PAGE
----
Many eyes will be on island billionaire John Whittaker after Trafford Centre owner Intu tumbled into administration following failed crunch talks with its lenders.
The property billionaire is the largest shareholder in Intu holding 27.3%.
And business circles are speculating that if Intu is forced to sell the Trafford Centre, perhaps Mr Whittaker himself will buy it back.
Mr Whittaker leads Peel Holdings and the Trafford Centre was the group’s first landmark development.
Peel went on to develop MediaCity UK, Liverpool John Lennon Airport and Doncaster Sheffield Airport.
The Trafford Centre was sold to Capital Shopping Centre, now Intu Properties, for £1.6 billion back in 2011.
And Peel Holdings still retains its head office at the centre.
Intu said it has applied to appoint administrators from KPMG, after warning earlier on Friday that it was on the verge of collapse.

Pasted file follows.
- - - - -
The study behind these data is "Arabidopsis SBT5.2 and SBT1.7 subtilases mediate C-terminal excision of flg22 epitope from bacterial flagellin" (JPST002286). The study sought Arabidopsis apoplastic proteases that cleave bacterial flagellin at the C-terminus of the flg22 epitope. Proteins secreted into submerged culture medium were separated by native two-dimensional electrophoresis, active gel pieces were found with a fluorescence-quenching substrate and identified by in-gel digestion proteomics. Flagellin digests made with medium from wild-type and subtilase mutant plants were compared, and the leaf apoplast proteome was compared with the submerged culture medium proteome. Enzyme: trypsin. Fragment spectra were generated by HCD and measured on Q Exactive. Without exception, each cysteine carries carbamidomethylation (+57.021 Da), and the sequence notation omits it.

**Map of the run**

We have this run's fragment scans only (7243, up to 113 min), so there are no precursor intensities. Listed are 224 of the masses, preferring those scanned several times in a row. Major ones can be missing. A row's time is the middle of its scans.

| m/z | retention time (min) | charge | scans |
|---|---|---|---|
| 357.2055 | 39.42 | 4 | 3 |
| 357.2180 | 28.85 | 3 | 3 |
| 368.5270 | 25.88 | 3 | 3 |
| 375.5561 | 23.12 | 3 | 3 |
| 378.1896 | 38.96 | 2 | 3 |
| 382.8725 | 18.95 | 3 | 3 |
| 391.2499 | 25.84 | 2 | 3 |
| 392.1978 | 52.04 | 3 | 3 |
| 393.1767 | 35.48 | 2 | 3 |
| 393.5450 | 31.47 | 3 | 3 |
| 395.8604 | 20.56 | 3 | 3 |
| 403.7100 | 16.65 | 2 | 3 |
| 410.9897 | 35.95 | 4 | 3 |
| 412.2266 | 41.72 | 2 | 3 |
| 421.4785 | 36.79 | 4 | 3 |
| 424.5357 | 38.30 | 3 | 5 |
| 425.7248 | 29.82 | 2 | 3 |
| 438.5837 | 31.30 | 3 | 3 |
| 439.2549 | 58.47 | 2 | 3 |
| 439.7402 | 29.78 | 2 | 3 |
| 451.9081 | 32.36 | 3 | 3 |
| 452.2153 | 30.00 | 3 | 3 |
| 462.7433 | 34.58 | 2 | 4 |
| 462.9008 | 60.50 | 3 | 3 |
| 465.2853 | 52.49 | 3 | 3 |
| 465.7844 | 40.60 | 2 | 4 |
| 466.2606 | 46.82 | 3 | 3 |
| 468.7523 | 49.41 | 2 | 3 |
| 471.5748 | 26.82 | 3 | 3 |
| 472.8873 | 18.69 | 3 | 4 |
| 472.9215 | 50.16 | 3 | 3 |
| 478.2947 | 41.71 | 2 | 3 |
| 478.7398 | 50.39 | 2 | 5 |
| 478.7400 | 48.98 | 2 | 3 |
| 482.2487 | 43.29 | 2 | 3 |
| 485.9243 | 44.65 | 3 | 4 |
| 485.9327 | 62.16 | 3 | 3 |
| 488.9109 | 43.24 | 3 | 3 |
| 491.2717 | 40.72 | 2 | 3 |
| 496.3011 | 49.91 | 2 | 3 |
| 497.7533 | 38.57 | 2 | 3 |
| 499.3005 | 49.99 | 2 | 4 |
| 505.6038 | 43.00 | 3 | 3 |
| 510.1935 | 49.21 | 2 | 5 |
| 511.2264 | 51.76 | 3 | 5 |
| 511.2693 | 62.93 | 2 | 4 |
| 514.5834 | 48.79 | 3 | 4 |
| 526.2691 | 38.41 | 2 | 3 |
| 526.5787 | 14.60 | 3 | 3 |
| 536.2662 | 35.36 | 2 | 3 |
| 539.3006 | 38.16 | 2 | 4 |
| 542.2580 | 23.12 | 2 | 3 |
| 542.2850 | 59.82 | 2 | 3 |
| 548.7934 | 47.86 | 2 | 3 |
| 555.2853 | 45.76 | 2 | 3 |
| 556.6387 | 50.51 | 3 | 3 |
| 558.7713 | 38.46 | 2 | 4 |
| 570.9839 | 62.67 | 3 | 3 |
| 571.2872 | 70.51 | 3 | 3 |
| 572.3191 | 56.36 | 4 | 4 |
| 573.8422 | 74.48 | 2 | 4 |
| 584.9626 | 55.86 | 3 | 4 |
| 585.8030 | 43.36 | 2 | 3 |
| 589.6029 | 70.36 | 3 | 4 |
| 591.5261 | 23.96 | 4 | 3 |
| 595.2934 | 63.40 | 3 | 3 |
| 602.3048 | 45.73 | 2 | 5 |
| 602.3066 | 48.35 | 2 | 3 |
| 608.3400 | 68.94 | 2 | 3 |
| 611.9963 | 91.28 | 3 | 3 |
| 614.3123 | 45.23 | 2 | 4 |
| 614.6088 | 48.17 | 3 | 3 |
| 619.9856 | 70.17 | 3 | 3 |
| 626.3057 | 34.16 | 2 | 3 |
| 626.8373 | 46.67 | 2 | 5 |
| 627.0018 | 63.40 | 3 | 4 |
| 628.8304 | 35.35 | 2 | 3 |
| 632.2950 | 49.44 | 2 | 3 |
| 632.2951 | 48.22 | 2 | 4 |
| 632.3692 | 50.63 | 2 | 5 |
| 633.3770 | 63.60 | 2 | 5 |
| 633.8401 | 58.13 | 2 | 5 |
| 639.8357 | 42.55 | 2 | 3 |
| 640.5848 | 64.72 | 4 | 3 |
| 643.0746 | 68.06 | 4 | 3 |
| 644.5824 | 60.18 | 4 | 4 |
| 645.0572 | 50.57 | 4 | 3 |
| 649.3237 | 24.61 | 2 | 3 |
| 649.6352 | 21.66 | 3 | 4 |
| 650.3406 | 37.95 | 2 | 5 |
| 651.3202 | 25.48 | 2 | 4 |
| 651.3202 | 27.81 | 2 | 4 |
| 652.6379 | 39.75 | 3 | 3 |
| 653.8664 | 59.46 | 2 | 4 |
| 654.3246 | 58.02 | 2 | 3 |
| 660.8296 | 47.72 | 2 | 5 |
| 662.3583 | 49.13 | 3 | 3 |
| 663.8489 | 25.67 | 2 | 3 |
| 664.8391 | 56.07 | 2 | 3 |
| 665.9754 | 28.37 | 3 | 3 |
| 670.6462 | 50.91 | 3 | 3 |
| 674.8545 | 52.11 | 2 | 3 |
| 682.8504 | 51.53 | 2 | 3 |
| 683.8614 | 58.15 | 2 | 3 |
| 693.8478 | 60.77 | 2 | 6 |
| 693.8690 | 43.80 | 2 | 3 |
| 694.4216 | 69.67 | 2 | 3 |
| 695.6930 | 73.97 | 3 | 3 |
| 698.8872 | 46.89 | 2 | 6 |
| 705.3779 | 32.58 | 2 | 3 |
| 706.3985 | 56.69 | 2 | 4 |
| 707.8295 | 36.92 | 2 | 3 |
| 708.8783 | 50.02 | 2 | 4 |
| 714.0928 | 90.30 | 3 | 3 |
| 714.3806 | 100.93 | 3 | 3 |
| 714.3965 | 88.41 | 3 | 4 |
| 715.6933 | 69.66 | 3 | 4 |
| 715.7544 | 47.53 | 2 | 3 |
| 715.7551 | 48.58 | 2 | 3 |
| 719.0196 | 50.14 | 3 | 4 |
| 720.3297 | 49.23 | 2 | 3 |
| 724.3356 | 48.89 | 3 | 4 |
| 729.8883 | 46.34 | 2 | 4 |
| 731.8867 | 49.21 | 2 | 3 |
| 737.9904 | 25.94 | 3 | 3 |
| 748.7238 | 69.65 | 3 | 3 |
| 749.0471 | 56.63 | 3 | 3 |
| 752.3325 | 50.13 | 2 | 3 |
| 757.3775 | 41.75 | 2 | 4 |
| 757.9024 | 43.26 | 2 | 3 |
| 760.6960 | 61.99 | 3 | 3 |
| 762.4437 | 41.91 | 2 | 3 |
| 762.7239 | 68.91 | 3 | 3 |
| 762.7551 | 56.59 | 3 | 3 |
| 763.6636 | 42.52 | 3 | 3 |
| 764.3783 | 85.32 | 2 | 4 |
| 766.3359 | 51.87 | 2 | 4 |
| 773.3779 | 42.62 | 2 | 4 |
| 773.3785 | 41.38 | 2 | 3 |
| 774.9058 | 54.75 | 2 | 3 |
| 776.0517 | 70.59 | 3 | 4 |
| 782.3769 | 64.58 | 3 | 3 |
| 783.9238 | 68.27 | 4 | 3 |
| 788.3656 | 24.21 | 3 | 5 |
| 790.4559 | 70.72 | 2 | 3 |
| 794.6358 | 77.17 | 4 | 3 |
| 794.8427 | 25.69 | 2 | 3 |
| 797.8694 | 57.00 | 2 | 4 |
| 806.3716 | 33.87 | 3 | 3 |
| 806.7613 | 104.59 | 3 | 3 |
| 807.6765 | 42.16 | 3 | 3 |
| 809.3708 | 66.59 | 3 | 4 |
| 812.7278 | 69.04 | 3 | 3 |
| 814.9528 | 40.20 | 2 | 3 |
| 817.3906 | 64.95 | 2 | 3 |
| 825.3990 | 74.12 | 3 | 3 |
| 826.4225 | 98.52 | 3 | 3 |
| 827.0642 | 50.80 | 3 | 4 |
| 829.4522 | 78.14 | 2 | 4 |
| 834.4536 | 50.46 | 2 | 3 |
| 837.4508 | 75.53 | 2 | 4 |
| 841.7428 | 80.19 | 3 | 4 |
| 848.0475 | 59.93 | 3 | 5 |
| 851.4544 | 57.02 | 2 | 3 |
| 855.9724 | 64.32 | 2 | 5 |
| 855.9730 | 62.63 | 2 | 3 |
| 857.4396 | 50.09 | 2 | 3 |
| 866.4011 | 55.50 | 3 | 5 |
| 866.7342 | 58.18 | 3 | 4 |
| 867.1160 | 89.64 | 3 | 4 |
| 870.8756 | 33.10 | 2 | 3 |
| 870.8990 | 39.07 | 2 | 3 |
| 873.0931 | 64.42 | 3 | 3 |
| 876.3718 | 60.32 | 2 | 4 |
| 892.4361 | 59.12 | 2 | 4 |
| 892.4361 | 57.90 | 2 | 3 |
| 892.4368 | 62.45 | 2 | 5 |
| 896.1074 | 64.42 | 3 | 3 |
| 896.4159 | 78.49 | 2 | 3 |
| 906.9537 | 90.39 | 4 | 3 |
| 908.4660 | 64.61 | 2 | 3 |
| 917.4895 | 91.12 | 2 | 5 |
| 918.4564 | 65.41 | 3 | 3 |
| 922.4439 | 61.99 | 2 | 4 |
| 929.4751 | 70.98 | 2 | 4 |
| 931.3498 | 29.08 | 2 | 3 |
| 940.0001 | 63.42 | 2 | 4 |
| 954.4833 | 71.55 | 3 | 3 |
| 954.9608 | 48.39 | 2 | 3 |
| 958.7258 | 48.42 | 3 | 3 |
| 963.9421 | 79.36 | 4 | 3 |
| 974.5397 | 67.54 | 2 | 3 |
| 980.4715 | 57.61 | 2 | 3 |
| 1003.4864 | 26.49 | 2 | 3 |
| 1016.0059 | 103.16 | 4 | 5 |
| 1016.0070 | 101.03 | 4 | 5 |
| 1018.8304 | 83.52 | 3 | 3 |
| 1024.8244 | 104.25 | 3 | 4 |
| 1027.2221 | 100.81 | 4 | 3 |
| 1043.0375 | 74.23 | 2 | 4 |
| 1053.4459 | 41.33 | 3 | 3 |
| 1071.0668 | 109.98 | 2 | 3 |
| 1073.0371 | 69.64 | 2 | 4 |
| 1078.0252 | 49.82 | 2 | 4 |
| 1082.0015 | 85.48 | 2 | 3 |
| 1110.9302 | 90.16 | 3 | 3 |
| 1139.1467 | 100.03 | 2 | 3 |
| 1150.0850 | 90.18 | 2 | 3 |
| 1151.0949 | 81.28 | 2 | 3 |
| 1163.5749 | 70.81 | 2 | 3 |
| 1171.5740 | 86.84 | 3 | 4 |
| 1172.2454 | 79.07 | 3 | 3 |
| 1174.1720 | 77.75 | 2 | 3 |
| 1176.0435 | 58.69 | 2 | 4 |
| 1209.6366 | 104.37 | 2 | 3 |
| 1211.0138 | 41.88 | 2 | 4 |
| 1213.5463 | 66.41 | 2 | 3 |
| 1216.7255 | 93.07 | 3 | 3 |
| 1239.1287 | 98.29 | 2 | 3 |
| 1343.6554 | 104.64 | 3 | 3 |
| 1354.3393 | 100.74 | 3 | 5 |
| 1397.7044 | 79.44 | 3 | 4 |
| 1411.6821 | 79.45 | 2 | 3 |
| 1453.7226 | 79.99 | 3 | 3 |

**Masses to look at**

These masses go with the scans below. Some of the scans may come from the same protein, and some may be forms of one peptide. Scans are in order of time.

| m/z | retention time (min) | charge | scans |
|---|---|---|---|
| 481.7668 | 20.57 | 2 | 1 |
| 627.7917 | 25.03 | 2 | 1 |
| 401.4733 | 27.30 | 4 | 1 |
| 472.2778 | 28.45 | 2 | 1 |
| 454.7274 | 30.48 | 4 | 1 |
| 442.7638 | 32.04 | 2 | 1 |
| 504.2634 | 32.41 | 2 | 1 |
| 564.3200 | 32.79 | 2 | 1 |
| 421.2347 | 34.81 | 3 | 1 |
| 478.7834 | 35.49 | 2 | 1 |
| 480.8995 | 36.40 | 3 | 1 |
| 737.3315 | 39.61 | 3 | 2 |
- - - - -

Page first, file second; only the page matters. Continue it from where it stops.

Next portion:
The confirmation came minutes after the London Stock Exchange suspended shares in the listed firm.
However, the company said its shopping centres will continue to trade for the time being despite its insolvency.
Intu, which also runs Lakeside in Essex, had been in a desperate scramble to agree a ’standstill’ on its current loan agreements.
Earlier on Friday the group said it was likely to appoint administrators, as it remained unable to agree the terms of such a deal with its creditors.
In a statement, the group, which had until midnight on Friday to reach a deal, said ’insufficient alignment and agreement has been achieved’.
Earlier last week, Intu said it put the administrators from KPMG on stand-by as it looked to secure a deal ahead of the midnight deadline on its current loan covenants.
The group has struggled under a £4.5 billion debt burden for the past year, but has been hammered by significantly lower rent payments from retail tenants since the coronavirus outbreak.
Intu employs about 3,000 staff across the UK, while a further 102,000 work for the shops within its shopping centres.